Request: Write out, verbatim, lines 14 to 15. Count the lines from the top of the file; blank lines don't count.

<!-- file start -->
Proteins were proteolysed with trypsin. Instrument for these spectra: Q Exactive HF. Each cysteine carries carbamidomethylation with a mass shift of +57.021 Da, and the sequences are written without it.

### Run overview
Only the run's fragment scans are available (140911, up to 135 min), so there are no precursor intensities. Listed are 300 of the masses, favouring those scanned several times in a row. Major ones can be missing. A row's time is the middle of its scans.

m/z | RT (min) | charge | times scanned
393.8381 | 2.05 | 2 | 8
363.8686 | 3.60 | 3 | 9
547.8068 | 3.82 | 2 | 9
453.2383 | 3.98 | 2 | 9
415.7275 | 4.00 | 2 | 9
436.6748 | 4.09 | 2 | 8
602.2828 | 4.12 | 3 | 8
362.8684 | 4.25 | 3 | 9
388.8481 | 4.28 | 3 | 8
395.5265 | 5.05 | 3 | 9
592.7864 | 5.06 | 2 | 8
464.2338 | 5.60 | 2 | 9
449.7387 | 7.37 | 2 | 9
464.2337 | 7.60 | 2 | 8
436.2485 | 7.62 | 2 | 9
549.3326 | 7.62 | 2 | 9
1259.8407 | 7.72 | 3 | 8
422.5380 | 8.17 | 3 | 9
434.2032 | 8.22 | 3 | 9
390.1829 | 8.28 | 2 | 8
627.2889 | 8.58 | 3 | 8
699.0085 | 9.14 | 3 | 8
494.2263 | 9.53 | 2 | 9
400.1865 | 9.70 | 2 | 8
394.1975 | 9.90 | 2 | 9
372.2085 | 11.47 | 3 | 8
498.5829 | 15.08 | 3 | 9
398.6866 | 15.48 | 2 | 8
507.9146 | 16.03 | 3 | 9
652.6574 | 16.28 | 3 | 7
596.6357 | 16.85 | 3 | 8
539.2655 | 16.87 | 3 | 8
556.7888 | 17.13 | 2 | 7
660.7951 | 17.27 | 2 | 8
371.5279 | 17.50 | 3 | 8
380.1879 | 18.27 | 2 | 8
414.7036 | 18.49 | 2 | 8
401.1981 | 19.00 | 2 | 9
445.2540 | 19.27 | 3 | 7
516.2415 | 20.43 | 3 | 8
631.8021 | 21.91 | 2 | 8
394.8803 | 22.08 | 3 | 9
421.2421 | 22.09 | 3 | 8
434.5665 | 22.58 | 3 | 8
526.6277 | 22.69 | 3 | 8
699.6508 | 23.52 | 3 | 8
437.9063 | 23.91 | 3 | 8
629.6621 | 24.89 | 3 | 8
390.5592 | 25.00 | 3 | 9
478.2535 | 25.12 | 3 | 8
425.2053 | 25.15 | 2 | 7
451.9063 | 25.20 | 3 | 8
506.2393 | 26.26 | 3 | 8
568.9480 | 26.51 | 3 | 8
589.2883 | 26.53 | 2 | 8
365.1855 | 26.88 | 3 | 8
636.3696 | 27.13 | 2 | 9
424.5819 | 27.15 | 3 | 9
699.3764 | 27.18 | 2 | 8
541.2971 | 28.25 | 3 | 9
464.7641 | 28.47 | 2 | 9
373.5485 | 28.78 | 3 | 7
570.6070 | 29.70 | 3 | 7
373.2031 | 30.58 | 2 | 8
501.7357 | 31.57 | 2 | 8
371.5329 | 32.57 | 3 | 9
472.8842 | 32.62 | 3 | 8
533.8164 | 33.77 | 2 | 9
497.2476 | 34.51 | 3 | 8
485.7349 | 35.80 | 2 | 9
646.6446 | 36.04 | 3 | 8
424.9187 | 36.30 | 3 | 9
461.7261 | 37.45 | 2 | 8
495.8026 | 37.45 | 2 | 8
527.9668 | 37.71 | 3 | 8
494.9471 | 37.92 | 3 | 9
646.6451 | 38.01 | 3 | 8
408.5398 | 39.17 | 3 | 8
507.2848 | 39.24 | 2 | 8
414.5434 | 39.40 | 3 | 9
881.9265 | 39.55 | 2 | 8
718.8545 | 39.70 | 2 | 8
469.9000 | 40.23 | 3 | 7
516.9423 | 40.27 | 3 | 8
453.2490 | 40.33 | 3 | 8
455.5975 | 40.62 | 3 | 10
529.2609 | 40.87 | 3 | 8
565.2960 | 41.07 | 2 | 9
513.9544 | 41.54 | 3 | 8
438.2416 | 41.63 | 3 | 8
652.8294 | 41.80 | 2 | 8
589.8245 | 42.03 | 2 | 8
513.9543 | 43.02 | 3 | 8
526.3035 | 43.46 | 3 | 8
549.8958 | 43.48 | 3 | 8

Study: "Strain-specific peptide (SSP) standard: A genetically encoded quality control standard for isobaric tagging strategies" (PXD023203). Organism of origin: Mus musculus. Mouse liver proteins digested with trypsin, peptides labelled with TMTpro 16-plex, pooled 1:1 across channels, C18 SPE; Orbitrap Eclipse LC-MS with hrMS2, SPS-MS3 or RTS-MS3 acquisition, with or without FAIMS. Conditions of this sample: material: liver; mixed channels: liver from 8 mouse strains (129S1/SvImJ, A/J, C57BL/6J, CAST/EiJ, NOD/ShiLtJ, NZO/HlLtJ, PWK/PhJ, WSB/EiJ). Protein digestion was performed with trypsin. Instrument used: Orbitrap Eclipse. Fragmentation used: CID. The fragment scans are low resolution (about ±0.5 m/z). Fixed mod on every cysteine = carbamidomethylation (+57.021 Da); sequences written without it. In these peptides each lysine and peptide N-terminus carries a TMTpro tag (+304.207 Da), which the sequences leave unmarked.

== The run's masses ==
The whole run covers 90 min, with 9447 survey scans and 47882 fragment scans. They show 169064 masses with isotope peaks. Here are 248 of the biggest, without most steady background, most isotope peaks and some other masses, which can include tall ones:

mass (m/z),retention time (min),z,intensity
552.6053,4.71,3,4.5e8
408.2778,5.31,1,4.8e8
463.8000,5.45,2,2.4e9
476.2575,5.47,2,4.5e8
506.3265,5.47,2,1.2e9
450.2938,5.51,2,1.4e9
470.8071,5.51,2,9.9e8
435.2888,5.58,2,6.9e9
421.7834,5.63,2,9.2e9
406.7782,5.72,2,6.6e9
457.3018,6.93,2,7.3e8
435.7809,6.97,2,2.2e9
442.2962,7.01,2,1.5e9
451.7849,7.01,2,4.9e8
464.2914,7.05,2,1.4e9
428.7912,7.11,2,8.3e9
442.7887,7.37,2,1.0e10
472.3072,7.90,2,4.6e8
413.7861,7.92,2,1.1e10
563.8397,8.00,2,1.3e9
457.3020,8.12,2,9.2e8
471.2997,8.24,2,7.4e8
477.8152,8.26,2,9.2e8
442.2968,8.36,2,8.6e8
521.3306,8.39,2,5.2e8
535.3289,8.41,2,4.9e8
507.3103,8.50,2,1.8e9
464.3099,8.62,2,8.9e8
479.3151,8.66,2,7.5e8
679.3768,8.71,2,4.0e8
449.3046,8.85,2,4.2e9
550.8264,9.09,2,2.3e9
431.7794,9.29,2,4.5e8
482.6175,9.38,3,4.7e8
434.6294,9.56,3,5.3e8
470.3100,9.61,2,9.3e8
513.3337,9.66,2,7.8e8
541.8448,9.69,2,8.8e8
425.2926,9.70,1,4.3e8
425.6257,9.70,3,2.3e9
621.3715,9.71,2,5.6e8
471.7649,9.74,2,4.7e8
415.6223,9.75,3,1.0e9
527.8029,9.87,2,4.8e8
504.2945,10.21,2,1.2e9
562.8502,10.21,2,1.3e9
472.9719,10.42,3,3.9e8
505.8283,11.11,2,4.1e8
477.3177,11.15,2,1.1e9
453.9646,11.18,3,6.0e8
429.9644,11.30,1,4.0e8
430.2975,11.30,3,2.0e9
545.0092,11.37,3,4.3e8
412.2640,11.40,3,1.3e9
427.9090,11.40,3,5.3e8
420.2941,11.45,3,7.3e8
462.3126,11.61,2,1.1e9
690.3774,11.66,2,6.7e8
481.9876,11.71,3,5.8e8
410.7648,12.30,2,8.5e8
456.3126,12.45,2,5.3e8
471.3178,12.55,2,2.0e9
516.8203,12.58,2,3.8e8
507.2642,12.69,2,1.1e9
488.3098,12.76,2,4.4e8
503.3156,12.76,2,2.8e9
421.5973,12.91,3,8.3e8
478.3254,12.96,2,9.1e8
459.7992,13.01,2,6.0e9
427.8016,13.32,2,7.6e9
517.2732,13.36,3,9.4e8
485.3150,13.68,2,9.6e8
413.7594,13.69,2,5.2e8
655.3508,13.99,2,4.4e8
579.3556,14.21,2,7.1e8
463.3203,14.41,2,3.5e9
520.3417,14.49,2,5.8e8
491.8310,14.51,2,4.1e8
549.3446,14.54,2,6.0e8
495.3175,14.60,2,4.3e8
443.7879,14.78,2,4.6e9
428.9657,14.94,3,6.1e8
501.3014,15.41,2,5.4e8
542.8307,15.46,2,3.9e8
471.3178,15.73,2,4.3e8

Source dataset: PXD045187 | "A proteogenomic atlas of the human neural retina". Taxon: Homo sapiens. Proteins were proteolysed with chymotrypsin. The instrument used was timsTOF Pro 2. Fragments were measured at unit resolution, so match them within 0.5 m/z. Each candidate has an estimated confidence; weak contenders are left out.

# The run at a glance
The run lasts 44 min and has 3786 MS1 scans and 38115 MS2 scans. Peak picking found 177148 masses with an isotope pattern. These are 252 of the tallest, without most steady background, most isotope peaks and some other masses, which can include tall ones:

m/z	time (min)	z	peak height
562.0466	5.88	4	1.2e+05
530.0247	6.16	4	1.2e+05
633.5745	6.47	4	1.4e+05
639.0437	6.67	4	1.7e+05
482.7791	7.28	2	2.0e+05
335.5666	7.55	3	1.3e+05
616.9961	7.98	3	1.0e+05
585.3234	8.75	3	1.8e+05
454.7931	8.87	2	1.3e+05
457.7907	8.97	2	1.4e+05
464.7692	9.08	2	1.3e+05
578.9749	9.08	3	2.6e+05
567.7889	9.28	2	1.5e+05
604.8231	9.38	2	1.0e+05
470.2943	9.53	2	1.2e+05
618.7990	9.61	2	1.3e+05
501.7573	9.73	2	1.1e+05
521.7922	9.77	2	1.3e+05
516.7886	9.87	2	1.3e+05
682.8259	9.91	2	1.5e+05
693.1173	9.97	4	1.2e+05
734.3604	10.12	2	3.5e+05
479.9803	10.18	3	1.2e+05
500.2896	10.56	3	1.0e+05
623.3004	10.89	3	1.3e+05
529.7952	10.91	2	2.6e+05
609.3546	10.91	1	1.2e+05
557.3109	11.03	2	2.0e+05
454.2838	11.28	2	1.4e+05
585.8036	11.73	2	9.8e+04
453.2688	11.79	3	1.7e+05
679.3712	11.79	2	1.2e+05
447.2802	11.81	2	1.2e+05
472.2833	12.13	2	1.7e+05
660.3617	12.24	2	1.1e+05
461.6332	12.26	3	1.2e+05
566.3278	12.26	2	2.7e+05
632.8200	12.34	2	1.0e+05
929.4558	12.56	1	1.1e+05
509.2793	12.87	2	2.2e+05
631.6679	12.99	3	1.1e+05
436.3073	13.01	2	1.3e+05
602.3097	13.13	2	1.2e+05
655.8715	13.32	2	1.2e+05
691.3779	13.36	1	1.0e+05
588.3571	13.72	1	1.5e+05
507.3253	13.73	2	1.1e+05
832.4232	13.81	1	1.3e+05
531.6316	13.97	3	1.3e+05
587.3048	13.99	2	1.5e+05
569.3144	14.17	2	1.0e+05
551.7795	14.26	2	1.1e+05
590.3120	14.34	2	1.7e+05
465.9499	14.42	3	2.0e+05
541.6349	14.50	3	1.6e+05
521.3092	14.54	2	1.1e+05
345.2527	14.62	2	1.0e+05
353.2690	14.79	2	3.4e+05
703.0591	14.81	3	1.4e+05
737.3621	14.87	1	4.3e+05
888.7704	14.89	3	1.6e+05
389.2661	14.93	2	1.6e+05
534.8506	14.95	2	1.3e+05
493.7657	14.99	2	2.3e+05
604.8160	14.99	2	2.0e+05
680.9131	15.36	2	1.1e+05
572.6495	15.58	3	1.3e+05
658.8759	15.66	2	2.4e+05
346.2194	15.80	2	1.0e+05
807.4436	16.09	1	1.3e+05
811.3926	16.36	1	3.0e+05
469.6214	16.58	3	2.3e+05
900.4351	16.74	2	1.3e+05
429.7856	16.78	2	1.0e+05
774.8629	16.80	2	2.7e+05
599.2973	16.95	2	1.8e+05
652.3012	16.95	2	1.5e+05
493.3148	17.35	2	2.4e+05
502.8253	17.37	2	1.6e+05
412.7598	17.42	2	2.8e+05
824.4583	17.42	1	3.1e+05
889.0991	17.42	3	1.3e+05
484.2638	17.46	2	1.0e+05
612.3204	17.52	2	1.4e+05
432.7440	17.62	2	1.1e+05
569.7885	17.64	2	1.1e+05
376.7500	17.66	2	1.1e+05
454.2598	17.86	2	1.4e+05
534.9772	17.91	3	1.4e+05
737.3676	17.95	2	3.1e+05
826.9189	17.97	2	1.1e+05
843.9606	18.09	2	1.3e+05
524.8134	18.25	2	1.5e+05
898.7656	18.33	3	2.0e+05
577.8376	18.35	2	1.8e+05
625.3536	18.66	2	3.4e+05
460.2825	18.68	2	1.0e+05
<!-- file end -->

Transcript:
395.5265 | 5.05 | 3 | 9
592.7864 | 5.06 | 2 | 8